Have you ever been given a gift that you just weren’t all that thrilled about? Or downright disliked? Maybe the giver didn’t know you all that well, or maybe they thought that you would like something that you just didn’t see as desirable.
Look up or click Romans 5:6-8. This passage tells us that while we were still sinners, Christ died for us. His action doesn’t happen because of some action on our part, some realization or repenting in which we realize we’re sinful. We can’t even know that without His help.
Think back to our first study, where we explored the passage from Ephesians 2:1-7. (Or click here to review that post.) We were dead, but God made us alive in Christ. This begins with the work of the Holy Spirit and the Word of God. Repentance is what opens our hands to receive the gift of grace that God has paid so dearly to give.
Repentance itself is a gift!
Sometimes the gift of repentance might seem like one of those unappreciated gifts.
“What I’m doing isn’t that bad. Others need to repent more than I do.”
This is a problem for some people in who hear the apostles speak about Jesus; let’s read about it in the Book of Acts.
The Book of Acts is filled with the work of the Holy Spirit. Some people contend that the book that is called “The Acts of the Apostles” should really be called “The Acts of the Holy Spirit”, because what the apostles are doing is all by the power of the Holy Spirit. As you’ll see, they’re not off-base at all. The passage we’re going to examine is fairly early in the life of the Church, before much time has passed and before strong opposition has begun. The apostles were in Solomon’s Portico, an outer court of the Temple, teaching in the name of Jesus. Now, the Sadducees were the group of people who maintained the Temple, and the High Priest was chosen from among them. They worked with Herod and, by extension, the Romans; many of them liked the power and prestige that came with their position, and when the apostles were teaching in the name of Someone they hadn’t endorsed or approved, and converting many people, they became jealous and wanted to stop the apostles. So they arrested them. During the night, an angel came to release the apostles, and told them to go to the temple and speak to the people about Christ Jesus. Of course, when the Sadducees found that the apostles weren’t in the prison, but back teaching in the name of Jesus…well, let’s read to see: Acts 5:27-32 (click the reference for a link to read it online).
Right away, we see that the Sadducees aren’t happy to hear the message that the apostles are sharing. It’s like a parent who told his child yesterday, “Don’t stand on the couch,” and comes into the room today, only to find the child standing on the couch. “I told you not to stand on the couch, and here you are, standing on the couch!”
Imperfect analogy, yes, but for the Sadducees, it fits. They oversaw the temple, and they didn’t like for anyone to impinge on their influence. That’s exactly what the apostles were doing; at Pentecost, just three chapters previous, three thousand people joined with the apostles in believing in the name of Jesus. Since then, the number had been steadily growing. Repentance and forgiveness of sins had been proclaimed and was being given – at an alarming rate, if you’re a Sadducee. They did not care for this new teaching that was drawing away their followers.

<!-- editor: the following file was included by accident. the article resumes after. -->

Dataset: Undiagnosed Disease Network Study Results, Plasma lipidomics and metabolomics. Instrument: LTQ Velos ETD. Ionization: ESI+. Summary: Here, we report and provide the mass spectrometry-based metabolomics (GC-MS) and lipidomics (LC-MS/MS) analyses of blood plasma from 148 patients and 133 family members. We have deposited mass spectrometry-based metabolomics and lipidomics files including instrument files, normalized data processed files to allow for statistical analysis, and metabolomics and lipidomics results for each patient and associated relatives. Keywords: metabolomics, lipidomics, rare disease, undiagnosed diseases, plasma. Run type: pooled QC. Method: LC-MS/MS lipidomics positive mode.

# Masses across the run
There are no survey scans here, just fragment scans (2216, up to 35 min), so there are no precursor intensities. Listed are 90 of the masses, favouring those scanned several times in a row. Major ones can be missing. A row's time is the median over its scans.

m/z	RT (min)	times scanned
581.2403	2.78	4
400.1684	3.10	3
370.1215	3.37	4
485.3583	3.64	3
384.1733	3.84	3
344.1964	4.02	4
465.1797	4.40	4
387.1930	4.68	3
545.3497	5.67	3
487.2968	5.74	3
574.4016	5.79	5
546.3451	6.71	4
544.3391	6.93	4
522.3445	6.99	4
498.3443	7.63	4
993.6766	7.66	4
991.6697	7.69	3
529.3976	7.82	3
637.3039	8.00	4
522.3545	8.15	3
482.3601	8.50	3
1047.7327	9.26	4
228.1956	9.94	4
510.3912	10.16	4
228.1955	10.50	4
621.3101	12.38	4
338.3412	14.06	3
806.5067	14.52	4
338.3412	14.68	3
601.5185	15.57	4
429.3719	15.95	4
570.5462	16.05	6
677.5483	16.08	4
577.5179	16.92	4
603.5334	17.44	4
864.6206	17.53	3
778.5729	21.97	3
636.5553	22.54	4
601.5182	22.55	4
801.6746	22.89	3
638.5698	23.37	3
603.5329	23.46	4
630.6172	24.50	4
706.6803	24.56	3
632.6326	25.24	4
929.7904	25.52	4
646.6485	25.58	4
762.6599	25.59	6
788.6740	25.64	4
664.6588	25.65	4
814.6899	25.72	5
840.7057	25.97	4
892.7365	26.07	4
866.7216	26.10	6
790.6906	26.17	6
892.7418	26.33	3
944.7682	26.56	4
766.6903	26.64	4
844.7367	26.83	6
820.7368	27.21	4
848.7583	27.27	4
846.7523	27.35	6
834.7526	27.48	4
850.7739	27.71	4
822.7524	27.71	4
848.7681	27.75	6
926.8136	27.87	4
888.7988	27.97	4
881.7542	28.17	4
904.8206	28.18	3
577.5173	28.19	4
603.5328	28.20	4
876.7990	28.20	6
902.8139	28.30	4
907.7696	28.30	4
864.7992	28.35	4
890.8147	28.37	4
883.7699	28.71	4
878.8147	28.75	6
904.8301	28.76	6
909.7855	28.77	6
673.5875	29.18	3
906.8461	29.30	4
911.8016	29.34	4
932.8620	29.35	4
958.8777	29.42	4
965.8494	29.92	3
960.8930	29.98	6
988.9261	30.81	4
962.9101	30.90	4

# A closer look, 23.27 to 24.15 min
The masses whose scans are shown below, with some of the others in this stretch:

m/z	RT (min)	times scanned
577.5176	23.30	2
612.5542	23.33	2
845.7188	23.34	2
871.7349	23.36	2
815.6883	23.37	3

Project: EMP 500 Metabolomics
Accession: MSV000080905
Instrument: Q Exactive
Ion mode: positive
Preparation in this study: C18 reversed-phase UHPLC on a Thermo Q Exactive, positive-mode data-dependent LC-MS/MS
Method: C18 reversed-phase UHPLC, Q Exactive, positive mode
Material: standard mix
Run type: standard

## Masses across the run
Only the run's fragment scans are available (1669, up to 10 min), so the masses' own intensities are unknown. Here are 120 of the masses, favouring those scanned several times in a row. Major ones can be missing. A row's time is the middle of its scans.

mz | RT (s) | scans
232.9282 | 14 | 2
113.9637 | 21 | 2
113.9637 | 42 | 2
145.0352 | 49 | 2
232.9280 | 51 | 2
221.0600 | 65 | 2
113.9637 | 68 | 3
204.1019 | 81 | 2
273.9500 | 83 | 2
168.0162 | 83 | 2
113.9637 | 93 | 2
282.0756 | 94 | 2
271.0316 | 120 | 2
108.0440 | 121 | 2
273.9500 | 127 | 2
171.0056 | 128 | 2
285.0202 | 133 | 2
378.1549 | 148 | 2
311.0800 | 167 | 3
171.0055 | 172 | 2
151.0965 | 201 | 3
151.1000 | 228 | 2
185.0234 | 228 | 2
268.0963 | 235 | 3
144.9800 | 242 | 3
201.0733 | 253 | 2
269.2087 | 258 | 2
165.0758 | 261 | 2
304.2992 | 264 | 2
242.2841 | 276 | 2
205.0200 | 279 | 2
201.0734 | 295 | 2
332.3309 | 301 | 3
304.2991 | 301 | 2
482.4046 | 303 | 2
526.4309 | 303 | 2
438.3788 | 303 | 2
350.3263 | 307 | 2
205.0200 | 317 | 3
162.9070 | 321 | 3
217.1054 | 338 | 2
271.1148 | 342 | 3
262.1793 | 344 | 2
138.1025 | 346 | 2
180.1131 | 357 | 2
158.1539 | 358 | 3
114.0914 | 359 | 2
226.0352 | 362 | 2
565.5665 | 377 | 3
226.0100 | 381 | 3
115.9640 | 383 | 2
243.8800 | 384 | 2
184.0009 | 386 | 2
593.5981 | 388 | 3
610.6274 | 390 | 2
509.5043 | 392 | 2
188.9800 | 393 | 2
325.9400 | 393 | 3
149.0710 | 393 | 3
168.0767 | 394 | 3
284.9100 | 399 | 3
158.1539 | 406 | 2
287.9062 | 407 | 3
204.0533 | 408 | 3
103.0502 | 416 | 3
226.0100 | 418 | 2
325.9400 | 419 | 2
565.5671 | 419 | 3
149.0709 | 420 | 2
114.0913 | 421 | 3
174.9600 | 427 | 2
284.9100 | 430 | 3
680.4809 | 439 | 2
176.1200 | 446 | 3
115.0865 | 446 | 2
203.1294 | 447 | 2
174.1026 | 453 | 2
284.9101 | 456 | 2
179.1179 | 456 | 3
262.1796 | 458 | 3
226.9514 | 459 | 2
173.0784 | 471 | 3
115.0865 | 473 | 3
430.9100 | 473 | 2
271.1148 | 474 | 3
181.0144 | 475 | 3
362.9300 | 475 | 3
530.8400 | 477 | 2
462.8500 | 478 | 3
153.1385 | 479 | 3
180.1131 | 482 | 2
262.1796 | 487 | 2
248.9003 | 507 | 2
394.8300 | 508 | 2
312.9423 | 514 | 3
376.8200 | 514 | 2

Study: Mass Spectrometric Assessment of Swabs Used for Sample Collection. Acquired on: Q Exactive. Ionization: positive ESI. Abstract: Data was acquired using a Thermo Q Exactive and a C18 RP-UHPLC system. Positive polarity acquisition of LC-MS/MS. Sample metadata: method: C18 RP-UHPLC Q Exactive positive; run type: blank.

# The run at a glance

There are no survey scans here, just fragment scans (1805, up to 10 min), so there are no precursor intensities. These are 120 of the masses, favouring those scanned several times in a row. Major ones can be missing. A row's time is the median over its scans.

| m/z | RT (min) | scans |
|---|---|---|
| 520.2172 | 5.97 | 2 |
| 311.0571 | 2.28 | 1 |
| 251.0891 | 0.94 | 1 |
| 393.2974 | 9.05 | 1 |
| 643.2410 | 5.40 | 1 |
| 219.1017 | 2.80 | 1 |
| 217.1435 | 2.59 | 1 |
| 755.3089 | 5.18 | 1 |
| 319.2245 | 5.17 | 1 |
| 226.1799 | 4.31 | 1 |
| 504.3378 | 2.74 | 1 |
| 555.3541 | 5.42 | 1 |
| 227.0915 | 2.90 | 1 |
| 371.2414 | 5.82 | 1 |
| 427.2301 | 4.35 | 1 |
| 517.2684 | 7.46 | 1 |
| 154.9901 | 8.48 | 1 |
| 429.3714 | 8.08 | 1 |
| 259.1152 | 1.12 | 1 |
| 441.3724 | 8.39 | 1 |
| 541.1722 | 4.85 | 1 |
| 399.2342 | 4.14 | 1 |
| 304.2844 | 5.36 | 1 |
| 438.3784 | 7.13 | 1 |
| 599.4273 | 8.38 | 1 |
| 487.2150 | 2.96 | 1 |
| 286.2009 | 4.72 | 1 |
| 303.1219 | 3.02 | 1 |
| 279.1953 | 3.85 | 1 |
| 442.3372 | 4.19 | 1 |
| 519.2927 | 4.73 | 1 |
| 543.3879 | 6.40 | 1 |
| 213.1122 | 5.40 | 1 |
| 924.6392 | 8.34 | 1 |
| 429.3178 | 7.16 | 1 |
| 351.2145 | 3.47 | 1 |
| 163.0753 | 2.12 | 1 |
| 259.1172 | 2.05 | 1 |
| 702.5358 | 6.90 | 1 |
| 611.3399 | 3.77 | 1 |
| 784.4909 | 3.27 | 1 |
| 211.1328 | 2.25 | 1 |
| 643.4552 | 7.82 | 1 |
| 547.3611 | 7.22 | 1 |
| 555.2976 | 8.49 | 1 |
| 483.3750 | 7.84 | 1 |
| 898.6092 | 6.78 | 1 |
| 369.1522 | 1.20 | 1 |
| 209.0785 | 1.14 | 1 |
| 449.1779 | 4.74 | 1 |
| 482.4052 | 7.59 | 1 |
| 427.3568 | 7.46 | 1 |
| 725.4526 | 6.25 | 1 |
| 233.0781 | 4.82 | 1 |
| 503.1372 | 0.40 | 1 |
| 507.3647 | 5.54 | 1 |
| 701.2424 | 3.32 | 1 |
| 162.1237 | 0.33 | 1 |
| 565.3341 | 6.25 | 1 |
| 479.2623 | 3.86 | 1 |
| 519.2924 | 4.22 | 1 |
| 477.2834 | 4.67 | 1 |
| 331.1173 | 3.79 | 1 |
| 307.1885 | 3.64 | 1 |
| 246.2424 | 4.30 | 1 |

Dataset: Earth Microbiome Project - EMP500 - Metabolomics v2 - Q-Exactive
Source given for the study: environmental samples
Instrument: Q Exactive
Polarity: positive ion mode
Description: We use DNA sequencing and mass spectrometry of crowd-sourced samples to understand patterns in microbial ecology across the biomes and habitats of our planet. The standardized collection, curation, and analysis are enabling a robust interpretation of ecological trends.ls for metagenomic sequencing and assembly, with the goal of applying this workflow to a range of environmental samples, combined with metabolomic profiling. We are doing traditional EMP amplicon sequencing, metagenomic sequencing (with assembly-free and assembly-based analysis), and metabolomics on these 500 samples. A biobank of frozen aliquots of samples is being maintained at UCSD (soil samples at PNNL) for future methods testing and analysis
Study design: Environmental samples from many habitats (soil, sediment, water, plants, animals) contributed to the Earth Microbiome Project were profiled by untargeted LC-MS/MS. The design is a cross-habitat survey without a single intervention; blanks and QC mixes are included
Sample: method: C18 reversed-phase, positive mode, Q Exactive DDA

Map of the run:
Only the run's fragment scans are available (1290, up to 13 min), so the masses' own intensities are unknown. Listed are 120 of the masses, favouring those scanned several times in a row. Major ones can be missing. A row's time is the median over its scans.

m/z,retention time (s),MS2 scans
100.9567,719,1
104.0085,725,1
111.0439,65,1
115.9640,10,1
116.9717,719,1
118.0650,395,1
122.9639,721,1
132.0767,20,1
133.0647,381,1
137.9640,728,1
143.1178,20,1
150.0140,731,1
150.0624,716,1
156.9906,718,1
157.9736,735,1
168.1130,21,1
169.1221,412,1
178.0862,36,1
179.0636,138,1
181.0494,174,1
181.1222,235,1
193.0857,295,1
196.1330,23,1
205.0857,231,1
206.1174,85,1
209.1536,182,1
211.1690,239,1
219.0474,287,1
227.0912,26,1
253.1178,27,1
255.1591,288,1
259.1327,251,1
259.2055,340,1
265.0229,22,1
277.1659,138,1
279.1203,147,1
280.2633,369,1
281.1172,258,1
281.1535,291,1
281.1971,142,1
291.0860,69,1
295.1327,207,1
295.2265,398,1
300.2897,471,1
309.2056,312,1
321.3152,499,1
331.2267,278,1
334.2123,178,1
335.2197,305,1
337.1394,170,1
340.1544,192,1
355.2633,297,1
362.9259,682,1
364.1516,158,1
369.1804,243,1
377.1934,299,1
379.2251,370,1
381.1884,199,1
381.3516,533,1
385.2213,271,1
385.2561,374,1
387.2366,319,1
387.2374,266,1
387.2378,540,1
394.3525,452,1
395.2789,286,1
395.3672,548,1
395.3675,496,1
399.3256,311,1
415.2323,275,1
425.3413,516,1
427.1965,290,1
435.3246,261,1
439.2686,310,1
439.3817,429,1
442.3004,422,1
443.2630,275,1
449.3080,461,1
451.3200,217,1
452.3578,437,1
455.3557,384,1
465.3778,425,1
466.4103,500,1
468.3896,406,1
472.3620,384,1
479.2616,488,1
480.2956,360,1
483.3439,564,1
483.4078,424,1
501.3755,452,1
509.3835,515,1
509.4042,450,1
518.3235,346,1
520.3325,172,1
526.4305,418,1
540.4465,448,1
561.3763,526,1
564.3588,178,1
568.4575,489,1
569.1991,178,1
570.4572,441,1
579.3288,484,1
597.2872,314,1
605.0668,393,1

How did the apostles respond? “We must obey God rather than men.” They understand that their calling is not one of timidity, of repenting their own sins just to keep the message hidden among themselves. They have been called to spread this message as far as the Holy Spirit will carry them with it. It might be that, had they stopped there, things would not have escalated as they did. Had they ended with, “We must obey God rather than men,” the Sadducees might have at this point simply rolled their collective eyes and let it be.
But the apostles continued, in Acts 5:30-31. Just in case the Sadducees were in doubt as to the part they played in this whole drama, the apostles remind them. And remind them that not only did they ensure the death of a popular teacher, but God raised Him from the dead! This was the thing they wanted to avoid by having Him killed – that is, His popularity and influence growing – was now continuing in unprecedented ways.
The God of our fathers raised Jesus, whom you killed by hanging him on a tree. God exalted him at his right hand as Leader and Savior, to give repentance to Israel and forgiveness of sins.
And we come to the heart of it, of why this Jesus came. To give repentance…and forgiveness of sins.
Repentance is a gift. Not the gift that we should be skeptical about (though we sometimes are). Not the gift that should be shoved into the back of the closet and pulled out only when the giver comes to visit (though sometimes we do). This is a gift that we can treasure because of who gives it. Because of where it leads. Because of the astounding grace attached to such a gift.
For quiet devotional time, I invite you to pray Psalm 143.
For further contemplation or journaling, consider what other gifts accompany the gift of repentance. We already mentioned God’s expansive grace and the forgiveness of sins, as the apostles spoke in the passage for today. What other gifts follow these? How do these gifts equip you for the task of sharing the Good News of Jesus?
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Note: Dear readers, I apologize for missing the posting-date for this study. I’ll be posting three times this week (Monday, Wednesday, and Friday), to catch us up with our outline. Thank you for your patience with me!